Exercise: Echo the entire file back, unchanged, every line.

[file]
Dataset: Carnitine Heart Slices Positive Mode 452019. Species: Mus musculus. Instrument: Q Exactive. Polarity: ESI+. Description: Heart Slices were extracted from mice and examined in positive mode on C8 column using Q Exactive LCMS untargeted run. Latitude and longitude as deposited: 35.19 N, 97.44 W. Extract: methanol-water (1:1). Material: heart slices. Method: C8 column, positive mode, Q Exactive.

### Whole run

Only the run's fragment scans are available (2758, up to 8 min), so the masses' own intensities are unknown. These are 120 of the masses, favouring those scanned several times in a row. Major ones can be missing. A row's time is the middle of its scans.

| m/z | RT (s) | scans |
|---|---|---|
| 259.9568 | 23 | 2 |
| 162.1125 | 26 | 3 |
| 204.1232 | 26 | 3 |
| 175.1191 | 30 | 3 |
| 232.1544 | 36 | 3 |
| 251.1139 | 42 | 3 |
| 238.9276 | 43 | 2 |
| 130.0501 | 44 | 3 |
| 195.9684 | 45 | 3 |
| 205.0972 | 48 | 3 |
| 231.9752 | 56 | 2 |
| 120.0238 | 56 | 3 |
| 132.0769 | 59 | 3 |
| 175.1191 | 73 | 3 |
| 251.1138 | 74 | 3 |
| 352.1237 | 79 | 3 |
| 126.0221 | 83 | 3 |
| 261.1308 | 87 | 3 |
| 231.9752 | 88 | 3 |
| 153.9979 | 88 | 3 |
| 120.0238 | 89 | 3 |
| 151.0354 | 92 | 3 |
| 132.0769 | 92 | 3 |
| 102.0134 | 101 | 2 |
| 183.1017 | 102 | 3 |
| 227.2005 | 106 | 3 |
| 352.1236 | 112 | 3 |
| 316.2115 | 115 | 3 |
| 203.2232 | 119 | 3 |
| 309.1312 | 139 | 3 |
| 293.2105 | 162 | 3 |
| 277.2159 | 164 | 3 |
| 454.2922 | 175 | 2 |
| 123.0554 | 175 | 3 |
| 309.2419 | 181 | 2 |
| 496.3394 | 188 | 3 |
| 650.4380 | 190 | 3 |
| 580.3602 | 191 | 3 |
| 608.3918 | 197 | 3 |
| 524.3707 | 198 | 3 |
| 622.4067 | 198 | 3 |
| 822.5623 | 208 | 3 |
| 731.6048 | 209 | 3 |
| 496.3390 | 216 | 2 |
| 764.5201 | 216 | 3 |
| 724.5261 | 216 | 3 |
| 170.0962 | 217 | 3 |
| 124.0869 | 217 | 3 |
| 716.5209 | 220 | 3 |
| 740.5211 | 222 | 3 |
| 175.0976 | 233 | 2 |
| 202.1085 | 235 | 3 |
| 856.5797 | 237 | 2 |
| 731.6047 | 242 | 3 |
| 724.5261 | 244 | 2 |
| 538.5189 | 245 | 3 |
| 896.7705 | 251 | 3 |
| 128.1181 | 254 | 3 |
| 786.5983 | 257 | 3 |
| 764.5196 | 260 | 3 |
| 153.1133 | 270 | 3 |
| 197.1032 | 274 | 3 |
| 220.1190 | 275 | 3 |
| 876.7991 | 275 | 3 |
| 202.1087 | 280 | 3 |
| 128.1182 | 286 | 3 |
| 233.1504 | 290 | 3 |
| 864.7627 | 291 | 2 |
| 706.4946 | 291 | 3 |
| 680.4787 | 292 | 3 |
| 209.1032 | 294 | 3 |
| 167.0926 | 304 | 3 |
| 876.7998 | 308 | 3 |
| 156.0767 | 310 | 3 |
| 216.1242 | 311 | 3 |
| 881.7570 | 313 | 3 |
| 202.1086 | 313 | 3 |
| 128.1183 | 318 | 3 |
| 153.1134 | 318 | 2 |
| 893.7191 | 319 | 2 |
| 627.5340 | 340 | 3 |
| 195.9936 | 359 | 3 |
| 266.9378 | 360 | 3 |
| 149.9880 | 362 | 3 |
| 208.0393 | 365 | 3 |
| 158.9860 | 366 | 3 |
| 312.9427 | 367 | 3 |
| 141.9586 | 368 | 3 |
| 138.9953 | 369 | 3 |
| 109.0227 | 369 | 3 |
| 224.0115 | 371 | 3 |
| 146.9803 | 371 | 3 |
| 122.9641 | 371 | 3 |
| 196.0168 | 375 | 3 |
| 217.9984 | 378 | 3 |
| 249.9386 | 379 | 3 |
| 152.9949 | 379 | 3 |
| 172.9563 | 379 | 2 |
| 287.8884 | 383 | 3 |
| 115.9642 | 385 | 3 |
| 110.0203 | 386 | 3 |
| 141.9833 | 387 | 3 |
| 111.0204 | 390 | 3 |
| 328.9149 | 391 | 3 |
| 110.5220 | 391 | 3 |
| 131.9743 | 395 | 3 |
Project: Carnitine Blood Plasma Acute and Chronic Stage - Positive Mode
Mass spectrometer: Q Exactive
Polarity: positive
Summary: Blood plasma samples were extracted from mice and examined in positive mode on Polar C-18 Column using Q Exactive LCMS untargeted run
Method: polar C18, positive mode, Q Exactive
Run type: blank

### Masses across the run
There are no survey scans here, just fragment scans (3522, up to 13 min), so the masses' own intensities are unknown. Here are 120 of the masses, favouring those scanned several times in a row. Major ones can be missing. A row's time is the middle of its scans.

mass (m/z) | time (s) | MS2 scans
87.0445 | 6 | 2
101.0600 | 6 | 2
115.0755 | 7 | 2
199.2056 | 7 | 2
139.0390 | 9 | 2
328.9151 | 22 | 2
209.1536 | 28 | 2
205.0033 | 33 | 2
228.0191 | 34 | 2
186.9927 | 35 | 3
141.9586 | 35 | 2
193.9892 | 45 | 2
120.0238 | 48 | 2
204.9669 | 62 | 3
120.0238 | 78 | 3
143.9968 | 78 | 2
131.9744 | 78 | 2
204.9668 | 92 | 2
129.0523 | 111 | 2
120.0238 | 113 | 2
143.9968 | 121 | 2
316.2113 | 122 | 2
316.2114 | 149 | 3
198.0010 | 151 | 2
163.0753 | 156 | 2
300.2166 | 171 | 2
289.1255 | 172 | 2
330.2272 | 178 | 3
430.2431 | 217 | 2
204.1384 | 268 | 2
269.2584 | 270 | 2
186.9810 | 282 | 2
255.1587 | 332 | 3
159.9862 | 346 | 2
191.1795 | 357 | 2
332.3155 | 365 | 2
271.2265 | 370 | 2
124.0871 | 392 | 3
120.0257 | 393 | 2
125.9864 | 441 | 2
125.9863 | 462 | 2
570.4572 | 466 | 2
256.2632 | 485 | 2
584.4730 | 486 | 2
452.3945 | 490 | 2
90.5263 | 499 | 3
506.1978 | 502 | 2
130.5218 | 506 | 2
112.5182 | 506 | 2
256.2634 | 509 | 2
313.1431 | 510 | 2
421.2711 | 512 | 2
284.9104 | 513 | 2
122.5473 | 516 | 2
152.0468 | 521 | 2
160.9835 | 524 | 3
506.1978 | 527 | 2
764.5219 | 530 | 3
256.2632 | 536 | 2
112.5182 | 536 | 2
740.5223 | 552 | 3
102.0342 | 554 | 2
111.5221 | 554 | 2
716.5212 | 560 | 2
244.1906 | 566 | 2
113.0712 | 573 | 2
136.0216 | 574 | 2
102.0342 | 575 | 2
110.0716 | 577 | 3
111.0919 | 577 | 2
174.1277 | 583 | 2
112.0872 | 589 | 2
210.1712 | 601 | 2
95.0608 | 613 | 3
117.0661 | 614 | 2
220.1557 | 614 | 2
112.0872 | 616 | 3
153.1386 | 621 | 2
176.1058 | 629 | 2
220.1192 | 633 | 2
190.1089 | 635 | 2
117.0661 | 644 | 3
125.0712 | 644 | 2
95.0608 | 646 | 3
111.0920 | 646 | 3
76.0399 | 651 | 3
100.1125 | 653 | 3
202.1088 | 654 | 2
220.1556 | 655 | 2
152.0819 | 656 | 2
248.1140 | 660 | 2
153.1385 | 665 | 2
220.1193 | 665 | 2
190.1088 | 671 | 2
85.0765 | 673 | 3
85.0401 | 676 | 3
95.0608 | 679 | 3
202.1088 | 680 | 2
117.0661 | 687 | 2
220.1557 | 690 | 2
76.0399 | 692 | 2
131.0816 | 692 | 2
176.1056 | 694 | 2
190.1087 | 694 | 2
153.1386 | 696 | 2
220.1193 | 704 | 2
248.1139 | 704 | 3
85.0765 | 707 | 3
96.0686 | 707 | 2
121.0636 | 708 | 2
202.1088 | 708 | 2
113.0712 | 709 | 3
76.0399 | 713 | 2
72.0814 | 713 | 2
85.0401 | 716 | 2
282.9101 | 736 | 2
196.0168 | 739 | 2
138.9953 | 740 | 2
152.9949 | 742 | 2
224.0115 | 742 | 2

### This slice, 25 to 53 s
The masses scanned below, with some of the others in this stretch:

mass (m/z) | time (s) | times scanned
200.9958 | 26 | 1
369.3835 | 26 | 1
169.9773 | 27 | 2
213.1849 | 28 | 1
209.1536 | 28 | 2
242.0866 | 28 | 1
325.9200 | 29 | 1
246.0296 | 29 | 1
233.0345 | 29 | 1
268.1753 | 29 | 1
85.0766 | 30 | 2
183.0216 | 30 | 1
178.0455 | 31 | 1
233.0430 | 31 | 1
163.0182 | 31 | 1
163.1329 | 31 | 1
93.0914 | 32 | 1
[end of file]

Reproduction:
Dataset: Carnitine Heart Slices Positive Mode 452019. Species: Mus musculus. Instrument: Q Exactive. Polarity: ESI+. Description: Heart Slices were extracted from mice and examined in positive mode on C8 column using Q Exactive LCMS untargeted run. Latitude and longitude as deposited: 35.19 N, 97.44 W. Extract: methanol-water (1:1). Material: heart slices. Method: C8 column, positive mode, Q Exactive.

### Whole run

Only the run's fragment scans are available (2758, up to 8 min), so the masses' own intensities are unknown. These are 120 of the masses, favouring those scanned several times in a row. Major ones can be missing. A row's time is the middle of its scans.

| m/z | RT (s) | scans |
|---|---|---|
| 259.9568 | 23 | 2 |
| 162.1125 | 26 | 3 |
| 204.1232 | 26 | 3 |
| 175.1191 | 30 | 3 |
| 232.1544 | 36 | 3 |
| 251.1139 | 42 | 3 |
| 238.9276 | 43 | 2 |
| 130.0501 | 44 | 3 |
| 195.9684 | 45 | 3 |
| 205.0972 | 48 | 3 |
| 231.9752 | 56 | 2 |
| 120.0238 | 56 | 3 |
| 132.0769 | 59 | 3 |
| 175.1191 | 73 | 3 |
| 251.1138 | 74 | 3 |
| 352.1237 | 79 | 3 |
| 126.0221 | 83 | 3 |
| 261.1308 | 87 | 3 |
| 231.9752 | 88 | 3 |
| 153.9979 | 88 | 3 |
| 120.0238 | 89 | 3 |
| 151.0354 | 92 | 3 |
| 132.0769 | 92 | 3 |
| 102.0134 | 101 | 2 |
| 183.1017 | 102 | 3 |
| 227.2005 | 106 | 3 |
| 352.1236 | 112 | 3 |
| 316.2115 | 115 | 3 |
| 203.2232 | 119 | 3 |
| 309.1312 | 139 | 3 |
| 293.2105 | 162 | 3 |
| 277.2159 | 164 | 3 |
| 454.2922 | 175 | 2 |
| 123.0554 | 175 | 3 |
| 309.2419 | 181 | 2 |
| 496.3394 | 188 | 3 |
| 650.4380 | 190 | 3 |
| 580.3602 | 191 | 3 |
| 608.3918 | 197 | 3 |
| 524.3707 | 198 | 3 |
| 622.4067 | 198 | 3 |
| 822.5623 | 208 | 3 |
| 731.6048 | 209 | 3 |
| 496.3390 | 216 | 2 |
| 764.5201 | 216 | 3 |
| 724.5261 | 216 | 3 |
| 170.0962 | 217 | 3 |
| 124.0869 | 217 | 3 |
| 716.5209 | 220 | 3 |
| 740.5211 | 222 | 3 |
| 175.0976 | 233 | 2 |
| 202.1085 | 235 | 3 |
| 856.5797 | 237 | 2 |
| 731.6047 | 242 | 3 |
| 724.5261 | 244 | 2 |
| 538.5189 | 245 | 3 |
| 896.7705 | 251 | 3 |
| 128.1181 | 254 | 3 |
| 786.5983 | 257 | 3 |
| 764.5196 | 260 | 3 |
| 153.1133 | 270 | 3 |
| 197.1032 | 274 | 3 |
| 220.1190 | 275 | 3 |
| 876.7991 | 275 | 3 |
| 202.1087 | 280 | 3 |
| 128.1182 | 286 | 3 |
| 233.1504 | 290 | 3 |
| 864.7627 | 291 | 2 |
| 706.4946 | 291 | 3 |
| 680.4787 | 292 | 3 |
| 209.1032 | 294 | 3 |
| 167.0926 | 304 | 3 |
| 876.7998 | 308 | 3 |
| 156.0767 | 310 | 3 |
| 216.1242 | 311 | 3 |
| 881.7570 | 313 | 3 |
| 202.1086 | 313 | 3 |
| 128.1183 | 318 | 3 |
| 153.1134 | 318 | 2 |
| 893.7191 | 319 | 2 |
| 627.5340 | 340 | 3 |
| 195.9936 | 359 | 3 |
| 266.9378 | 360 | 3 |
| 149.9880 | 362 | 3 |
| 208.0393 | 365 | 3 |
| 158.9860 | 366 | 3 |
| 312.9427 | 367 | 3 |
| 141.9586 | 368 | 3 |
| 138.9953 | 369 | 3 |
| 109.0227 | 369 | 3 |
| 224.0115 | 371 | 3 |
| 146.9803 | 371 | 3 |
| 122.9641 | 371 | 3 |
| 196.0168 | 375 | 3 |
| 217.9984 | 378 | 3 |
| 249.9386 | 379 | 3 |
| 152.9949 | 379 | 3 |
| 172.9563 | 379 | 2 |
| 287.8884 | 383 | 3 |
| 115.9642 | 385 | 3 |
| 110.0203 | 386 | 3 |
| 141.9833 | 387 | 3 |
| 111.0204 | 390 | 3 |
| 328.9149 | 391 | 3 |
| 110.5220 | 391 | 3 |
| 131.9743 | 395 | 3 |
Project: Carnitine Blood Plasma Acute and Chronic Stage - Positive Mode
Mass spectrometer: Q Exactive
Polarity: positive
Summary: Blood plasma samples were extracted from mice and examined in positive mode on Polar C-18 Column using Q Exactive LCMS untargeted run
Method: polar C18, positive mode, Q Exactive
Run type: blank

### Masses across the run
There are no survey scans here, just fragment scans (3522, up to 13 min), so the masses' own intensities are unknown. Here are 120 of the masses, favouring those scanned several times in a row. Major ones can be missing. A row's time is the middle of its scans.

mass (m/z) | time (s) | MS2 scans
87.0445 | 6 | 2
101.0600 | 6 | 2
115.0755 | 7 | 2
199.2056 | 7 | 2
139.0390 | 9 | 2
328.9151 | 22 | 2
209.1536 | 28 | 2
205.0033 | 33 | 2
228.0191 | 34 | 2
186.9927 | 35 | 3
141.9586 | 35 | 2
193.9892 | 45 | 2
120.0238 | 48 | 2
204.9669 | 62 | 3
120.0238 | 78 | 3
143.9968 | 78 | 2
131.9744 | 78 | 2
204.9668 | 92 | 2
129.0523 | 111 | 2
120.0238 | 113 | 2
143.9968 | 121 | 2
316.2113 | 122 | 2
316.2114 | 149 | 3
198.0010 | 151 | 2
163.0753 | 156 | 2
300.2166 | 171 | 2
289.1255 | 172 | 2
330.2272 | 178 | 3
430.2431 | 217 | 2
204.1384 | 268 | 2
269.2584 | 270 | 2
186.9810 | 282 | 2
255.1587 | 332 | 3
159.9862 | 346 | 2
191.1795 | 357 | 2
332.3155 | 365 | 2
271.2265 | 370 | 2
124.0871 | 392 | 3
120.0257 | 393 | 2
125.9864 | 441 | 2
125.9863 | 462 | 2
570.4572 | 466 | 2
256.2632 | 485 | 2
584.4730 | 486 | 2
452.3945 | 490 | 2
90.5263 | 499 | 3
506.1978 | 502 | 2
130.5218 | 506 | 2
112.5182 | 506 | 2
256.2634 | 509 | 2
313.1431 | 510 | 2
421.2711 | 512 | 2
284.9104 | 513 | 2
122.5473 | 516 | 2
152.0468 | 521 | 2
160.9835 | 524 | 3
506.1978 | 527 | 2
764.5219 | 530 | 3
256.2632 | 536 | 2
112.5182 | 536 | 2
740.5223 | 552 | 3
102.0342 | 554 | 2
111.5221 | 554 | 2
716.5212 | 560 | 2
244.1906 | 566 | 2
113.0712 | 573 | 2
136.0216 | 574 | 2
102.0342 | 575 | 2
110.0716 | 577 | 3
111.0919 | 577 | 2
174.1277 | 583 | 2
112.0872 | 589 | 2
210.1712 | 601 | 2
95.0608 | 613 | 3
117.0661 | 614 | 2
220.1557 | 614 | 2
112.0872 | 616 | 3
153.1386 | 621 | 2
176.1058 | 629 | 2
220.1192 | 633 | 2
190.1089 | 635 | 2
117.0661 | 644 | 3
125.0712 | 644 | 2
95.0608 | 646 | 3
111.0920 | 646 | 3
76.0399 | 651 | 3
100.1125 | 653 | 3
202.1088 | 654 | 2
220.1556 | 655 | 2
152.0819 | 656 | 2
248.1140 | 660 | 2
153.1385 | 665 | 2
220.1193 | 665 | 2
190.1088 | 671 | 2
85.0765 | 673 | 3
85.0401 | 676 | 3
95.0608 | 679 | 3
202.1088 | 680 | 2
117.0661 | 687 | 2
220.1557 | 690 | 2
76.0399 | 692 | 2
131.0816 | 692 | 2
176.1056 | 694 | 2
190.1087 | 694 | 2
153.1386 | 696 | 2
220.1193 | 704 | 2
248.1139 | 704 | 3
85.0765 | 707 | 3
96.0686 | 707 | 2
121.0636 | 708 | 2
202.1088 | 708 | 2
113.0712 | 709 | 3
76.0399 | 713 | 2
72.0814 | 713 | 2
85.0401 | 716 | 2
282.9101 | 736 | 2
196.0168 | 739 | 2
138.9953 | 740 | 2
152.9949 | 742 | 2
224.0115 | 742 | 2

### This slice, 25 to 53 s
The masses scanned below, with some of the others in this stretch:

mass (m/z) | time (s) | times scanned
200.9958 | 26 | 1
369.3835 | 26 | 1
169.9773 | 27 | 2
213.1849 | 28 | 1
209.1536 | 28 | 2
242.0866 | 28 | 1
325.9200 | 29 | 1
246.0296 | 29 | 1
233.0345 | 29 | 1
268.1753 | 29 | 1
85.0766 | 30 | 2
183.0216 | 30 | 1
178.0455 | 31 | 1
233.0430 | 31 | 1
163.0182 | 31 | 1
163.1329 | 31 | 1
93.0914 | 32 | 1